The most challenging part of this course was the constant and necessary awareness of my impact upon the object, that my own understanding of them would provide that vision to those who would read my descriptions, subject terms, and who was decided upon as a source versus a contributor. With this awareness of my impact, I believe it made the job both easier and more difficult: the ease came from my assurance of being able to use the language of the objects themselves to describe them; the difficulty came with narrowing that language down to subject terms. And so in terms of my generating the metadata as quickly and succinctly as possible, here is my method:
- Get the title, author and date from the objects from a first going over, this way you can attach a name to the object in your mind, and quickly move through multiple items at once, generating basic data.
- If the author or date is not obtainable from an immediate glance, then it is time to start skimming the material, and keeping in mind what the object is saying about what it is, or what purpose it has to provide. This will then build into the description of the object.
- If there are any clues in the piece as to a date or author, do a quick internet search. As an example, one of my objects was a letter from an organization to the public, but did not provide a date, so I looked up the organization to see that it was not established until the late 70s, providing a “circa” date, since the object was discussing the founding of the organization, meaning I could make the educated assumption that the object was from the first year(s) of the founding of this organization in the early 70s.
So, my method breaks down into a rapid gathering of “visible” data from an immediate once over of the object, then a more in depth, and possible fast research oriented approach to find more information for the metadata.
With my method in mind, my general time frame of working on objects was probably about 15 minutes per object, give or take five minutes depending on how much research (either by reading the object instead of just skimming, or doing internet research on an organization or date). Sometimes an object would not have an explicit title, such as a letter from Thomas Bradley to the community of South Los Angeles during his campaign. I decided upon a very formal approach of titling, with a much detail as could be taken from a first glance approach. So for the letter from Bradley, I saw there was a letterhead, that this was a formal correspondence stating this was a campaign letter from Thomas Bradley, specifically his running for city councilman. Then after reading the address, I knew it was to the public and not written to a specific person. And so I decided to name the piece “A Letter from the desk of Thomas Bradley’s Councilman Campaign.” I would then address all of the “missing” information from this title that I created (or any title provided to me by the object) in the description. So continuing with the Bradley letter, the letter was in regards to the corruption of the city councilmen on the council at the time, and how they were not in support of the Fair Housing or Fair Employment acts of Los Angeles. That is pertinent information that a researcher would need about the Acts, who supported them, and corruption in LA politics. With all of this then put in the description, it made it a bit easier to approach the subject terms. As for subject terms, I believe this was the most difficult to create. I had to split my thoughts into the researcher, someone who would have definitive search terms in regards to their approach, versus someone who would just be interested, and not have a particular approach who would find these objects fascinating simply on their own, but would need to see what the connections of the objects are. It helped greatly to have the “hive mind” approach where the class collaborated terms from both aspects, and then refined them to the proper and yet least intrusive terms to apply to the search of the piece.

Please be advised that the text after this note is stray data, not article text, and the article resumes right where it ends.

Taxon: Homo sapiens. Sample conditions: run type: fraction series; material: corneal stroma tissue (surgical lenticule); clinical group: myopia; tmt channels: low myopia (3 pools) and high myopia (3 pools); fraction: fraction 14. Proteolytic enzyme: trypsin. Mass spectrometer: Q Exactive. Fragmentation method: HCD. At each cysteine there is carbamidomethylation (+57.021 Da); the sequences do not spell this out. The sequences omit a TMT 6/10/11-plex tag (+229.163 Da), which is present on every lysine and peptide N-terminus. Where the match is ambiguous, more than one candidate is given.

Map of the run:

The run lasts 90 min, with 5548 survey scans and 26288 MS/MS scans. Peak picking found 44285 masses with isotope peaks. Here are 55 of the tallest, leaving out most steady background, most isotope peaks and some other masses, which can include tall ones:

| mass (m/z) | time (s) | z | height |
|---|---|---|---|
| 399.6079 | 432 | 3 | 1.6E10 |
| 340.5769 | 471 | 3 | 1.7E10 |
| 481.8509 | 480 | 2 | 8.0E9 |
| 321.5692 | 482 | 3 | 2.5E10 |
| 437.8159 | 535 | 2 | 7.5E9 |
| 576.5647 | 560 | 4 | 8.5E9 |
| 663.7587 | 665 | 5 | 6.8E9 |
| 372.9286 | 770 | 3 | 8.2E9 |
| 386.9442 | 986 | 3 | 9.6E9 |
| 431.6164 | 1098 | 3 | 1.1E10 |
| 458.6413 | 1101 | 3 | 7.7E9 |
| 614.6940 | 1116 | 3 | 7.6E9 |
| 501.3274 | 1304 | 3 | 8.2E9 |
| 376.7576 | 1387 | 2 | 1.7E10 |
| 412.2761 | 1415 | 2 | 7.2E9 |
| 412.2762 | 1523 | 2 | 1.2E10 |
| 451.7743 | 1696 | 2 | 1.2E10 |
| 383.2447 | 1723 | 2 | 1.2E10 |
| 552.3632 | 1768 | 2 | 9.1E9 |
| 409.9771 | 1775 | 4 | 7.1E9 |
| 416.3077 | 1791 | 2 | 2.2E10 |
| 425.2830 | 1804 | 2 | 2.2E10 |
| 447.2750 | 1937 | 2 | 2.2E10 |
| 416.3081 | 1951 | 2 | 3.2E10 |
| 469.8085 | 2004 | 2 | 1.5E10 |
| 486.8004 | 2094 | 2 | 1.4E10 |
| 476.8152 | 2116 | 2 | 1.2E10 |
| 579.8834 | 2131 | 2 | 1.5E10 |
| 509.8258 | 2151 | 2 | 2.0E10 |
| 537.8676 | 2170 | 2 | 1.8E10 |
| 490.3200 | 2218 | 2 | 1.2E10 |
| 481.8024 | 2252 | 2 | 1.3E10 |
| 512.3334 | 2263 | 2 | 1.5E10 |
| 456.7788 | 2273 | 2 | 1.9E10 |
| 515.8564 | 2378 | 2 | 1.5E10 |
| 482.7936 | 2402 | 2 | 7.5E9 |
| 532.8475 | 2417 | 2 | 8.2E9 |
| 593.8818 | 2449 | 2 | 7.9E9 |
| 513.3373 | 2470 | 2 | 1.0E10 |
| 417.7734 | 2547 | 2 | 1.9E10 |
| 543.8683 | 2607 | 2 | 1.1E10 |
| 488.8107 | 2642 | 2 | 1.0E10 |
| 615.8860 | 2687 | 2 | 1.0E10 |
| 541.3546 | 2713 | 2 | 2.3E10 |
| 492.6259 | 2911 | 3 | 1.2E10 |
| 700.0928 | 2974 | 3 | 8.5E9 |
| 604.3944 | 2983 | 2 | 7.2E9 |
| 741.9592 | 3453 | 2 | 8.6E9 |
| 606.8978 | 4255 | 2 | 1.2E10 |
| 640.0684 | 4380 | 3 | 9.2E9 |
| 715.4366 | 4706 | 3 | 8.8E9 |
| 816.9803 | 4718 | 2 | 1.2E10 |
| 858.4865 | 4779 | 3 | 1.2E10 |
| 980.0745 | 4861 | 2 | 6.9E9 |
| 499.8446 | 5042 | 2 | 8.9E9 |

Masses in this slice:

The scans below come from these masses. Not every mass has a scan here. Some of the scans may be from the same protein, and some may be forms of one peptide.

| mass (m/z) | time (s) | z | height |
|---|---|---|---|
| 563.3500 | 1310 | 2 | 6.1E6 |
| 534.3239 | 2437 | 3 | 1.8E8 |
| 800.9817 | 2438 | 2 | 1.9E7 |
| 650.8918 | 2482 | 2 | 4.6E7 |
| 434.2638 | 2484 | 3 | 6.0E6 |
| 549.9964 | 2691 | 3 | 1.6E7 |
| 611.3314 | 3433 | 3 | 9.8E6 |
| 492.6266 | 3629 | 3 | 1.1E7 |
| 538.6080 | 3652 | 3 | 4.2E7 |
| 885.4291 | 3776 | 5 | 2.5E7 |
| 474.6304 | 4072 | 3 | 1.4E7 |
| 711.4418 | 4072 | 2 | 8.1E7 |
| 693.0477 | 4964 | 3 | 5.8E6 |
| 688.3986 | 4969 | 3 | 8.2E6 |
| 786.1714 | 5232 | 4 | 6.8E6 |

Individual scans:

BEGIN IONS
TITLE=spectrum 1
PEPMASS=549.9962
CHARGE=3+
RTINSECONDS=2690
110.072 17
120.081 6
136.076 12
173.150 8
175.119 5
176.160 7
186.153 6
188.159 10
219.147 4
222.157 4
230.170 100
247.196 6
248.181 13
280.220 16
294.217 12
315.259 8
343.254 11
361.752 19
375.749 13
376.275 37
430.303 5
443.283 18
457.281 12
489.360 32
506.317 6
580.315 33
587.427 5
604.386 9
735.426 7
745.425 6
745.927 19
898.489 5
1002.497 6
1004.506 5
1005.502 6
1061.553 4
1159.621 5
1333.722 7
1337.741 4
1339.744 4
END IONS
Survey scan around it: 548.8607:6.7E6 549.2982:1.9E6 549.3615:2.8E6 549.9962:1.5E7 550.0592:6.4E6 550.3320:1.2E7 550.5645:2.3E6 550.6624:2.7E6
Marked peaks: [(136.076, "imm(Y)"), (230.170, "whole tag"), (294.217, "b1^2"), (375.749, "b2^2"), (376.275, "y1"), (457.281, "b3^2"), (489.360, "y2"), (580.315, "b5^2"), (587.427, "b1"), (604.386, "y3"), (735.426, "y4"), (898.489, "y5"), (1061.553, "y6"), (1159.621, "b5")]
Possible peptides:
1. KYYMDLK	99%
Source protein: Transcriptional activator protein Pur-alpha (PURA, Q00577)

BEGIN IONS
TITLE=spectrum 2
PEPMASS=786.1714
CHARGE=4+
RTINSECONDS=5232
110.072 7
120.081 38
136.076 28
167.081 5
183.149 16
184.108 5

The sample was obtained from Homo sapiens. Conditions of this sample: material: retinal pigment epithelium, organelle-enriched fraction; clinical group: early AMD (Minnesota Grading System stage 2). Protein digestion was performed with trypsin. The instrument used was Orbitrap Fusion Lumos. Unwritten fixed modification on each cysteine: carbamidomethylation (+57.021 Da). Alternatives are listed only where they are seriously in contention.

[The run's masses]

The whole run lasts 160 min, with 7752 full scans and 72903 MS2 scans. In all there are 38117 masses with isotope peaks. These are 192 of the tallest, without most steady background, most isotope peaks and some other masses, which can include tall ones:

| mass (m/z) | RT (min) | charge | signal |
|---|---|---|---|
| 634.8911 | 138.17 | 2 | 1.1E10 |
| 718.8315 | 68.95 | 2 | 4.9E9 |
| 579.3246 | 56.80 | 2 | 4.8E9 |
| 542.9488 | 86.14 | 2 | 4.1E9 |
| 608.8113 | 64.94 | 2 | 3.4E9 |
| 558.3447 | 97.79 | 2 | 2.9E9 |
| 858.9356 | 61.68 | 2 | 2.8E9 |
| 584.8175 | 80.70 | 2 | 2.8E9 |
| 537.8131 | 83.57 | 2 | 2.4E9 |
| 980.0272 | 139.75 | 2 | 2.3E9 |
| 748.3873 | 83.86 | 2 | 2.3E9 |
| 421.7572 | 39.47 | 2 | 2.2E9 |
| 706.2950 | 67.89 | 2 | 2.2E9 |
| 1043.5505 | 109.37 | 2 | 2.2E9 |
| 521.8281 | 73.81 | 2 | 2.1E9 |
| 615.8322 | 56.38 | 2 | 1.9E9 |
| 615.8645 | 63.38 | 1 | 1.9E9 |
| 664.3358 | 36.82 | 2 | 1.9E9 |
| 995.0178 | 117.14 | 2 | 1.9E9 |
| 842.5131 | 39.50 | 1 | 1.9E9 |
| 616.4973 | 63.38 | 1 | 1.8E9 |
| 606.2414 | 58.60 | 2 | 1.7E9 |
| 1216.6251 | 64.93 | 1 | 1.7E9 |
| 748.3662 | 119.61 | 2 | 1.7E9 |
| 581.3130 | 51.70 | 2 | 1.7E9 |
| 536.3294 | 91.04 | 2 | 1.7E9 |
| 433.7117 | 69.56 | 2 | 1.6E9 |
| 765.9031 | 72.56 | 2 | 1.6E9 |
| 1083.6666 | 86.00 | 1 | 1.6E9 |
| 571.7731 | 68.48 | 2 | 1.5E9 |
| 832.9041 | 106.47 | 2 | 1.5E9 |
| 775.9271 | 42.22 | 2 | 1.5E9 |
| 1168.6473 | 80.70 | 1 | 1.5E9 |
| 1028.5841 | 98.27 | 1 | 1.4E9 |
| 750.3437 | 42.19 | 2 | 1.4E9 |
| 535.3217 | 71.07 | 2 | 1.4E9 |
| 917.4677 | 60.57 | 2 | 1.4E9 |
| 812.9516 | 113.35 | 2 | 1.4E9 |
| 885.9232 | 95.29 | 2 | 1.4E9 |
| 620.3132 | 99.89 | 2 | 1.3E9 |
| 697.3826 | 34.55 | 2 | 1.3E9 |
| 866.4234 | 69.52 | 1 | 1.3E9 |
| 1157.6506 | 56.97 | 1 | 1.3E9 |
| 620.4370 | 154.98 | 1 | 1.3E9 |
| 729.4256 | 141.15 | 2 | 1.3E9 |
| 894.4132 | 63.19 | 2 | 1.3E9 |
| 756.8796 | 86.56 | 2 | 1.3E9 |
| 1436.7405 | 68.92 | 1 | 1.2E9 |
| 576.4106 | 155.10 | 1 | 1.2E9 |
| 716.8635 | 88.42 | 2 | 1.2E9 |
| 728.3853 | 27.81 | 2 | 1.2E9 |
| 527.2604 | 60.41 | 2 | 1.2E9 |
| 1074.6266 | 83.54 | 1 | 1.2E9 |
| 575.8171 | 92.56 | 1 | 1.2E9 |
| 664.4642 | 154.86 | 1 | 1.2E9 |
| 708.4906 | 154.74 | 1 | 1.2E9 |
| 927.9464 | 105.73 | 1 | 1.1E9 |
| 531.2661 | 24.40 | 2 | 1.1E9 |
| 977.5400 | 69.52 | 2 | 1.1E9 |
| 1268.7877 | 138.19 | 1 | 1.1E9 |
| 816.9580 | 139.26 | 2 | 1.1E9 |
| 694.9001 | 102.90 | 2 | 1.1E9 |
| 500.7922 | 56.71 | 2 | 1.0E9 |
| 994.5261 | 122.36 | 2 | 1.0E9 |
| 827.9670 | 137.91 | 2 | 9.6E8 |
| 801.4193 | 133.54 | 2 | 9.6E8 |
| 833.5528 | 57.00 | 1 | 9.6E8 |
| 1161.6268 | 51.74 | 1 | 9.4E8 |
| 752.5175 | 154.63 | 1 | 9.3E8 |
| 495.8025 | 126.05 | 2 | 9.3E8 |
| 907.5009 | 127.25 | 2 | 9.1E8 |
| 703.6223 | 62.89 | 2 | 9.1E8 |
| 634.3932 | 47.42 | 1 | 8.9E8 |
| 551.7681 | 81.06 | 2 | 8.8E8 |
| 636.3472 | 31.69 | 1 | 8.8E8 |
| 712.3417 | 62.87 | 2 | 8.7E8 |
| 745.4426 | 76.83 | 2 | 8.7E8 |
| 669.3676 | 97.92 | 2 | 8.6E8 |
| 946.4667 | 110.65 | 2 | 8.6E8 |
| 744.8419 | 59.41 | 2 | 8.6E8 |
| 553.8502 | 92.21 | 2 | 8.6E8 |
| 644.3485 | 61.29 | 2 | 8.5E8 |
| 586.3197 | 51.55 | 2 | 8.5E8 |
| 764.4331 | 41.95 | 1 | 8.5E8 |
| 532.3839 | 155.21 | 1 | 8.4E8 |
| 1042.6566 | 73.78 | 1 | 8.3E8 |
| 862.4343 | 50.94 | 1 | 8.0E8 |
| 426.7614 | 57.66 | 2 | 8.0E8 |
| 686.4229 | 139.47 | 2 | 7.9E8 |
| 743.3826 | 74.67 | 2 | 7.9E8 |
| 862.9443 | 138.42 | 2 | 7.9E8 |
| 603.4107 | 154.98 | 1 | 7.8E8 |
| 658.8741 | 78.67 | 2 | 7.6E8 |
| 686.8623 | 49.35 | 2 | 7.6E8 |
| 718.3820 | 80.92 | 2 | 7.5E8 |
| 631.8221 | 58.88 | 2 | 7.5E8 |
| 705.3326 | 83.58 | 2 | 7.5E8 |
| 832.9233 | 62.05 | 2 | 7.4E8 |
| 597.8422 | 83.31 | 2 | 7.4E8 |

Lastly, as for readings that were provided in the class, I had the best help from Gerald Horne’s introduction and first two chapters of his text “The Fire This Time” to provide a lot of missing context that these objects were being created in and after the events of 1965. Secondly, the introduction of “Sorting Things Out” for help in the metadata department.
2.) Tagging is, I would hope, a less complicated beast than Subject Terms, however it allows a lot more of a personal implication upon the object, meaning that you would be able to manipulate what the object is saying about itself. But at the same time it is then more searchable by everyone because a tag will create a network of the objects, a more and less scholastic environment (meaning scholars can interact with the tagging systems, but the non-scholar can more easily interact with the objects, with their own language). I would be in support of a library user tagging capability because it is in alignment with the goals of the community oriented archive, and it would provide the users with a more in depth experience of being able to have the objects speak for the archive.
As a suggested system of tagging, I would tag items as “Pre-Watts 1965” and “Post-Watts 1965” so that it would be easier to quickly gather objects that show the build up to the events, or reactions from the events, etc.